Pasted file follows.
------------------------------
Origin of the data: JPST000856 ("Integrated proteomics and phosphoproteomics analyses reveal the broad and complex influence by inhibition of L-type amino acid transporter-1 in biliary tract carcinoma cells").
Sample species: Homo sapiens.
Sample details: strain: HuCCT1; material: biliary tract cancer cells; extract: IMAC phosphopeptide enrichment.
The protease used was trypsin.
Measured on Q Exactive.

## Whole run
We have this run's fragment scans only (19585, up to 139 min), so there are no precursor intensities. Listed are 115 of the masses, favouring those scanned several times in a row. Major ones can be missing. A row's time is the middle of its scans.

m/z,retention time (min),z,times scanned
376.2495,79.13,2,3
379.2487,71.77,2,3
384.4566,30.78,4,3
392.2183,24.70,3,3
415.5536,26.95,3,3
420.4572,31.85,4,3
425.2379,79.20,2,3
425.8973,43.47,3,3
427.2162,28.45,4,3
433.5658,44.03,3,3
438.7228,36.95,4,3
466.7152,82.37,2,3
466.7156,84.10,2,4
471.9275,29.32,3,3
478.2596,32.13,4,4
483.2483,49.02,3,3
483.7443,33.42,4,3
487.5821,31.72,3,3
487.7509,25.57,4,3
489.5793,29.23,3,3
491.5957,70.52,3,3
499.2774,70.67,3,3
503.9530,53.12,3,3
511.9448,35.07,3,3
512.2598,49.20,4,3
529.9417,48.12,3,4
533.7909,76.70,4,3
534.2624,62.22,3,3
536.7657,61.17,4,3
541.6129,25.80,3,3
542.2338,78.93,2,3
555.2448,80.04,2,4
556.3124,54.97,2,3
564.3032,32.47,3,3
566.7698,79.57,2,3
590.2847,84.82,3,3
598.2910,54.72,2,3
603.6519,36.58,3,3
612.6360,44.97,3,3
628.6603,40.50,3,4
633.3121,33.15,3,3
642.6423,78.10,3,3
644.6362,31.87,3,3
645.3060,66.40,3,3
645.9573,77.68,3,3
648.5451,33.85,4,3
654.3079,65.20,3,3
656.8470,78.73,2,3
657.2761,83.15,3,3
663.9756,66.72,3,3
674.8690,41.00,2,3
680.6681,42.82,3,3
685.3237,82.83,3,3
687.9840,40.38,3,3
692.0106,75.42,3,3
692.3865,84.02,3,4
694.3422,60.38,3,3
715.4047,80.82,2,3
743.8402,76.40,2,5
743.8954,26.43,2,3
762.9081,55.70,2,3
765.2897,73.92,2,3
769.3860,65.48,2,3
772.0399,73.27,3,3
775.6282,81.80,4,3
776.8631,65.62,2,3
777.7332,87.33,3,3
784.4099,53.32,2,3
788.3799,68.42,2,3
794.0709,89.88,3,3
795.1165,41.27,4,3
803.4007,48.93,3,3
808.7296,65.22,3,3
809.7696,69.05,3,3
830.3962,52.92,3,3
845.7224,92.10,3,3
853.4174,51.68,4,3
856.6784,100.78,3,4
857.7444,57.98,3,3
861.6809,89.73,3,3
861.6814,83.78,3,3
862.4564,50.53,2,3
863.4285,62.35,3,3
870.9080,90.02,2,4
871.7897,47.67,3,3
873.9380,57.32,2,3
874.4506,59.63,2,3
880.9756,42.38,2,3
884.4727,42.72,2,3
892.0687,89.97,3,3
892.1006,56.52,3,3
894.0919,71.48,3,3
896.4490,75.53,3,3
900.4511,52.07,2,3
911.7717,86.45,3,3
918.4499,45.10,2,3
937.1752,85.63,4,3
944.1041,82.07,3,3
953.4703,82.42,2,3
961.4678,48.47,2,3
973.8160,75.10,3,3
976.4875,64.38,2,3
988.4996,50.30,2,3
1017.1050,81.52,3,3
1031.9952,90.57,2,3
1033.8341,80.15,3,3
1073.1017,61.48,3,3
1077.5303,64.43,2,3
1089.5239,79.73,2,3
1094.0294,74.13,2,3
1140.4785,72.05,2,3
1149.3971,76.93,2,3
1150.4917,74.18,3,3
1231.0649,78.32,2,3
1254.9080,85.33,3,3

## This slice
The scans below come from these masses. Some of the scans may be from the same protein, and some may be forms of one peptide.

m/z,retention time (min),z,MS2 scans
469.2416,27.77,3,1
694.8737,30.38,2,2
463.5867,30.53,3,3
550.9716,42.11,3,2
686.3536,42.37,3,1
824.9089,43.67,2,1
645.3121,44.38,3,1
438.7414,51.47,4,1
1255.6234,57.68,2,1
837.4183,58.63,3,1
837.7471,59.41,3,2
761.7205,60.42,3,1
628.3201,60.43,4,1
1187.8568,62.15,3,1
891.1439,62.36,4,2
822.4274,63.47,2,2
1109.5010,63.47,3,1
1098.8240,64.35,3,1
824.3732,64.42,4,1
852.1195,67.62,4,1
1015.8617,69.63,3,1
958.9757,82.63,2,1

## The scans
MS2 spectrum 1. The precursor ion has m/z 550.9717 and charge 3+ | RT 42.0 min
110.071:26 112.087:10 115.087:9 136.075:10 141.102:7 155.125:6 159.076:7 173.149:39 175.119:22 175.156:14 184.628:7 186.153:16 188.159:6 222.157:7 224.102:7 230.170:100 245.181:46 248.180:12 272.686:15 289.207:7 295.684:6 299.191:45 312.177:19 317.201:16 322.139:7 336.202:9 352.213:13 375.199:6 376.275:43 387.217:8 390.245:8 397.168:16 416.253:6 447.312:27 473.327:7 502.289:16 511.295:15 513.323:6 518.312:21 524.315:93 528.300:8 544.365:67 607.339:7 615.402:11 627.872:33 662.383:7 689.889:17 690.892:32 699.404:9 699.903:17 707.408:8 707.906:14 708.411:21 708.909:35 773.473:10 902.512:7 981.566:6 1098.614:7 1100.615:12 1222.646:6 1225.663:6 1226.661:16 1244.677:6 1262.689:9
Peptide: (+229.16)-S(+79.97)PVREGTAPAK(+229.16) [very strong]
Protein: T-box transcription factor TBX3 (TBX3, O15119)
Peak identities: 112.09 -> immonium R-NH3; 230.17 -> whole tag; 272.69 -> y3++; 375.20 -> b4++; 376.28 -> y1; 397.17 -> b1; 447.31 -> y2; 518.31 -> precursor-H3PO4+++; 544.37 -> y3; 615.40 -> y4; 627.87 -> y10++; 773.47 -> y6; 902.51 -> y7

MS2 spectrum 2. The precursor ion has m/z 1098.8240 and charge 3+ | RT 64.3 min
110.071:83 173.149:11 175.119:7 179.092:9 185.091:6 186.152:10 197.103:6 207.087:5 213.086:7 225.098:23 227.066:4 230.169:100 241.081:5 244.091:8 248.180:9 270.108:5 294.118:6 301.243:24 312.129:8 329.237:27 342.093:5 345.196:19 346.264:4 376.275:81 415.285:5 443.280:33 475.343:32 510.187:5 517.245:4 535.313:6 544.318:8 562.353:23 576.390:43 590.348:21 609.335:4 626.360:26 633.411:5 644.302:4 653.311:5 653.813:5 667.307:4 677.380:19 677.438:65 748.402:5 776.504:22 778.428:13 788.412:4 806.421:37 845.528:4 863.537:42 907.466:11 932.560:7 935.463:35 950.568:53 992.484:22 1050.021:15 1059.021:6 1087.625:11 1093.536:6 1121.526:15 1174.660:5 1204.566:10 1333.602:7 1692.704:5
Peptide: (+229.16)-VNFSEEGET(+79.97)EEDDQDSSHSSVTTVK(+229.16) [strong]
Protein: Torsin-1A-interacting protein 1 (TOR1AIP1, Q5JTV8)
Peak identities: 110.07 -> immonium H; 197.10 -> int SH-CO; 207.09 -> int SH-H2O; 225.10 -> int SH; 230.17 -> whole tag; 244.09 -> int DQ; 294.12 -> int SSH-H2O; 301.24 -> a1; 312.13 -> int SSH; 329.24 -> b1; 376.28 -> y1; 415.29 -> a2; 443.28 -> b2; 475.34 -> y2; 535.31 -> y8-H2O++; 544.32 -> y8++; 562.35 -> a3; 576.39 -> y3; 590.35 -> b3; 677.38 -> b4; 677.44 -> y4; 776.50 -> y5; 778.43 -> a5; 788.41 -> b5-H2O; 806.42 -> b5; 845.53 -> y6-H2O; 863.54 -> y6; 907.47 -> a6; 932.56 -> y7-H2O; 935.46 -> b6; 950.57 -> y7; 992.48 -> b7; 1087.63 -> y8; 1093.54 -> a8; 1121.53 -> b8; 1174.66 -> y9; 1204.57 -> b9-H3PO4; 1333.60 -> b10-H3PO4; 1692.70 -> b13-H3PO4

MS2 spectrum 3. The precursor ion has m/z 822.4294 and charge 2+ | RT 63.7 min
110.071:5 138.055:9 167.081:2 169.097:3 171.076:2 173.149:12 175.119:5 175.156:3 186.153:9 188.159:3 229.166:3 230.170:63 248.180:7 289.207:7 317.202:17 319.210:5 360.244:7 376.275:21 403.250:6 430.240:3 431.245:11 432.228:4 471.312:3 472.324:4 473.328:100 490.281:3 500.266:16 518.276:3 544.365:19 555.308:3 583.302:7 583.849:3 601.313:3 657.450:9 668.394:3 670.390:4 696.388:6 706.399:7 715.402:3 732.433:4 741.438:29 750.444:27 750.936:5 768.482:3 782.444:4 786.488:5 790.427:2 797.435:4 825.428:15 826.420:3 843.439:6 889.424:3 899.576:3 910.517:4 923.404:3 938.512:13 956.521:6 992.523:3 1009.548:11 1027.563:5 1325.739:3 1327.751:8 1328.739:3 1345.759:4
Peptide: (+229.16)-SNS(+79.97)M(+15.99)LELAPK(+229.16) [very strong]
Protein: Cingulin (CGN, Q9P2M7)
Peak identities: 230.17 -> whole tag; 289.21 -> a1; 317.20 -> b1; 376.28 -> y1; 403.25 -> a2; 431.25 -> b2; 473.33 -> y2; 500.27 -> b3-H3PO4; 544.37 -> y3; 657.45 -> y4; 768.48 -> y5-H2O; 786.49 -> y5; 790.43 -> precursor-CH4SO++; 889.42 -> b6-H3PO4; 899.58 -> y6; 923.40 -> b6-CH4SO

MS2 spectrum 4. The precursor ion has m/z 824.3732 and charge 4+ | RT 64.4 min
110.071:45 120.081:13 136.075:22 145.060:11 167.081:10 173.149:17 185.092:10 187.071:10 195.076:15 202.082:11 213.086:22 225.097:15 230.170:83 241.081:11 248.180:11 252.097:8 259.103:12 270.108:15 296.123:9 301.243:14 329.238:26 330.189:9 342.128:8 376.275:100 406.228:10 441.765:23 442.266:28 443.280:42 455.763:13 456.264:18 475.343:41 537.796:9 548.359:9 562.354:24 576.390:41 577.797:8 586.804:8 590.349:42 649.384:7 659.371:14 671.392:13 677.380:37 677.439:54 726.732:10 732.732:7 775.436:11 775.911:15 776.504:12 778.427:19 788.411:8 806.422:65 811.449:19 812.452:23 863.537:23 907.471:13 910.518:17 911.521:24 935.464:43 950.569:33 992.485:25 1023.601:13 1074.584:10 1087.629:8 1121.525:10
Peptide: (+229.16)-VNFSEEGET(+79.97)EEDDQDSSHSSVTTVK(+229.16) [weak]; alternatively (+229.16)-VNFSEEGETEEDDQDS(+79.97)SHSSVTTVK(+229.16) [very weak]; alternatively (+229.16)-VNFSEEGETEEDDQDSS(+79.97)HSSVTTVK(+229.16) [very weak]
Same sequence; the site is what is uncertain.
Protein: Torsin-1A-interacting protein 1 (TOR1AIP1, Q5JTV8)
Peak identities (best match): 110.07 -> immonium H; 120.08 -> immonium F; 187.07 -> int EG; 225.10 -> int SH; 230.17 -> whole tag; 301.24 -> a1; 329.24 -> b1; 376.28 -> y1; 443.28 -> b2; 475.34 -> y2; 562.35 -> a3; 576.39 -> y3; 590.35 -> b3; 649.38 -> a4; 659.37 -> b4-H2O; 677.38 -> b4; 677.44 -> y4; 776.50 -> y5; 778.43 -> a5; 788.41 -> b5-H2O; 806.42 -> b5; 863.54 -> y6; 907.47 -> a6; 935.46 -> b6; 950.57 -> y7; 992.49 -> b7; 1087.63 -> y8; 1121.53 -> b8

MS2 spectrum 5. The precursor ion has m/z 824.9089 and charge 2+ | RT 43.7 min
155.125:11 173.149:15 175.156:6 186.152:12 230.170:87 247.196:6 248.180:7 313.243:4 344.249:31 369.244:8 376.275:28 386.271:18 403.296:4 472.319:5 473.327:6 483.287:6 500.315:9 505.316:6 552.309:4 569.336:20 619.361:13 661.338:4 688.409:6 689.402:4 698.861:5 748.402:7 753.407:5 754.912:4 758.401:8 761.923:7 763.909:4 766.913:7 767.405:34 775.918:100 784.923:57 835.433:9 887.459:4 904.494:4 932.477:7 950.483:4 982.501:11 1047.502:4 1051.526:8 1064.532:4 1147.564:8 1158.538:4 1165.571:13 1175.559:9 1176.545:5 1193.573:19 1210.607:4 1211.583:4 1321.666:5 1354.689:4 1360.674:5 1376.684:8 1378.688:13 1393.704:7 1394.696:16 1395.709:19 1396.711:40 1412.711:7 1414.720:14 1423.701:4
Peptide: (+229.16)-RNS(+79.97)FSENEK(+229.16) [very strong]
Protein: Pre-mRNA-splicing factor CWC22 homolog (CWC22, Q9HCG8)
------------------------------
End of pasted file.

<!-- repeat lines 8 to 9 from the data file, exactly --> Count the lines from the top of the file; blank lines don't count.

m/z,retention time (min),z,times scanned
376.2495,79.13,2,3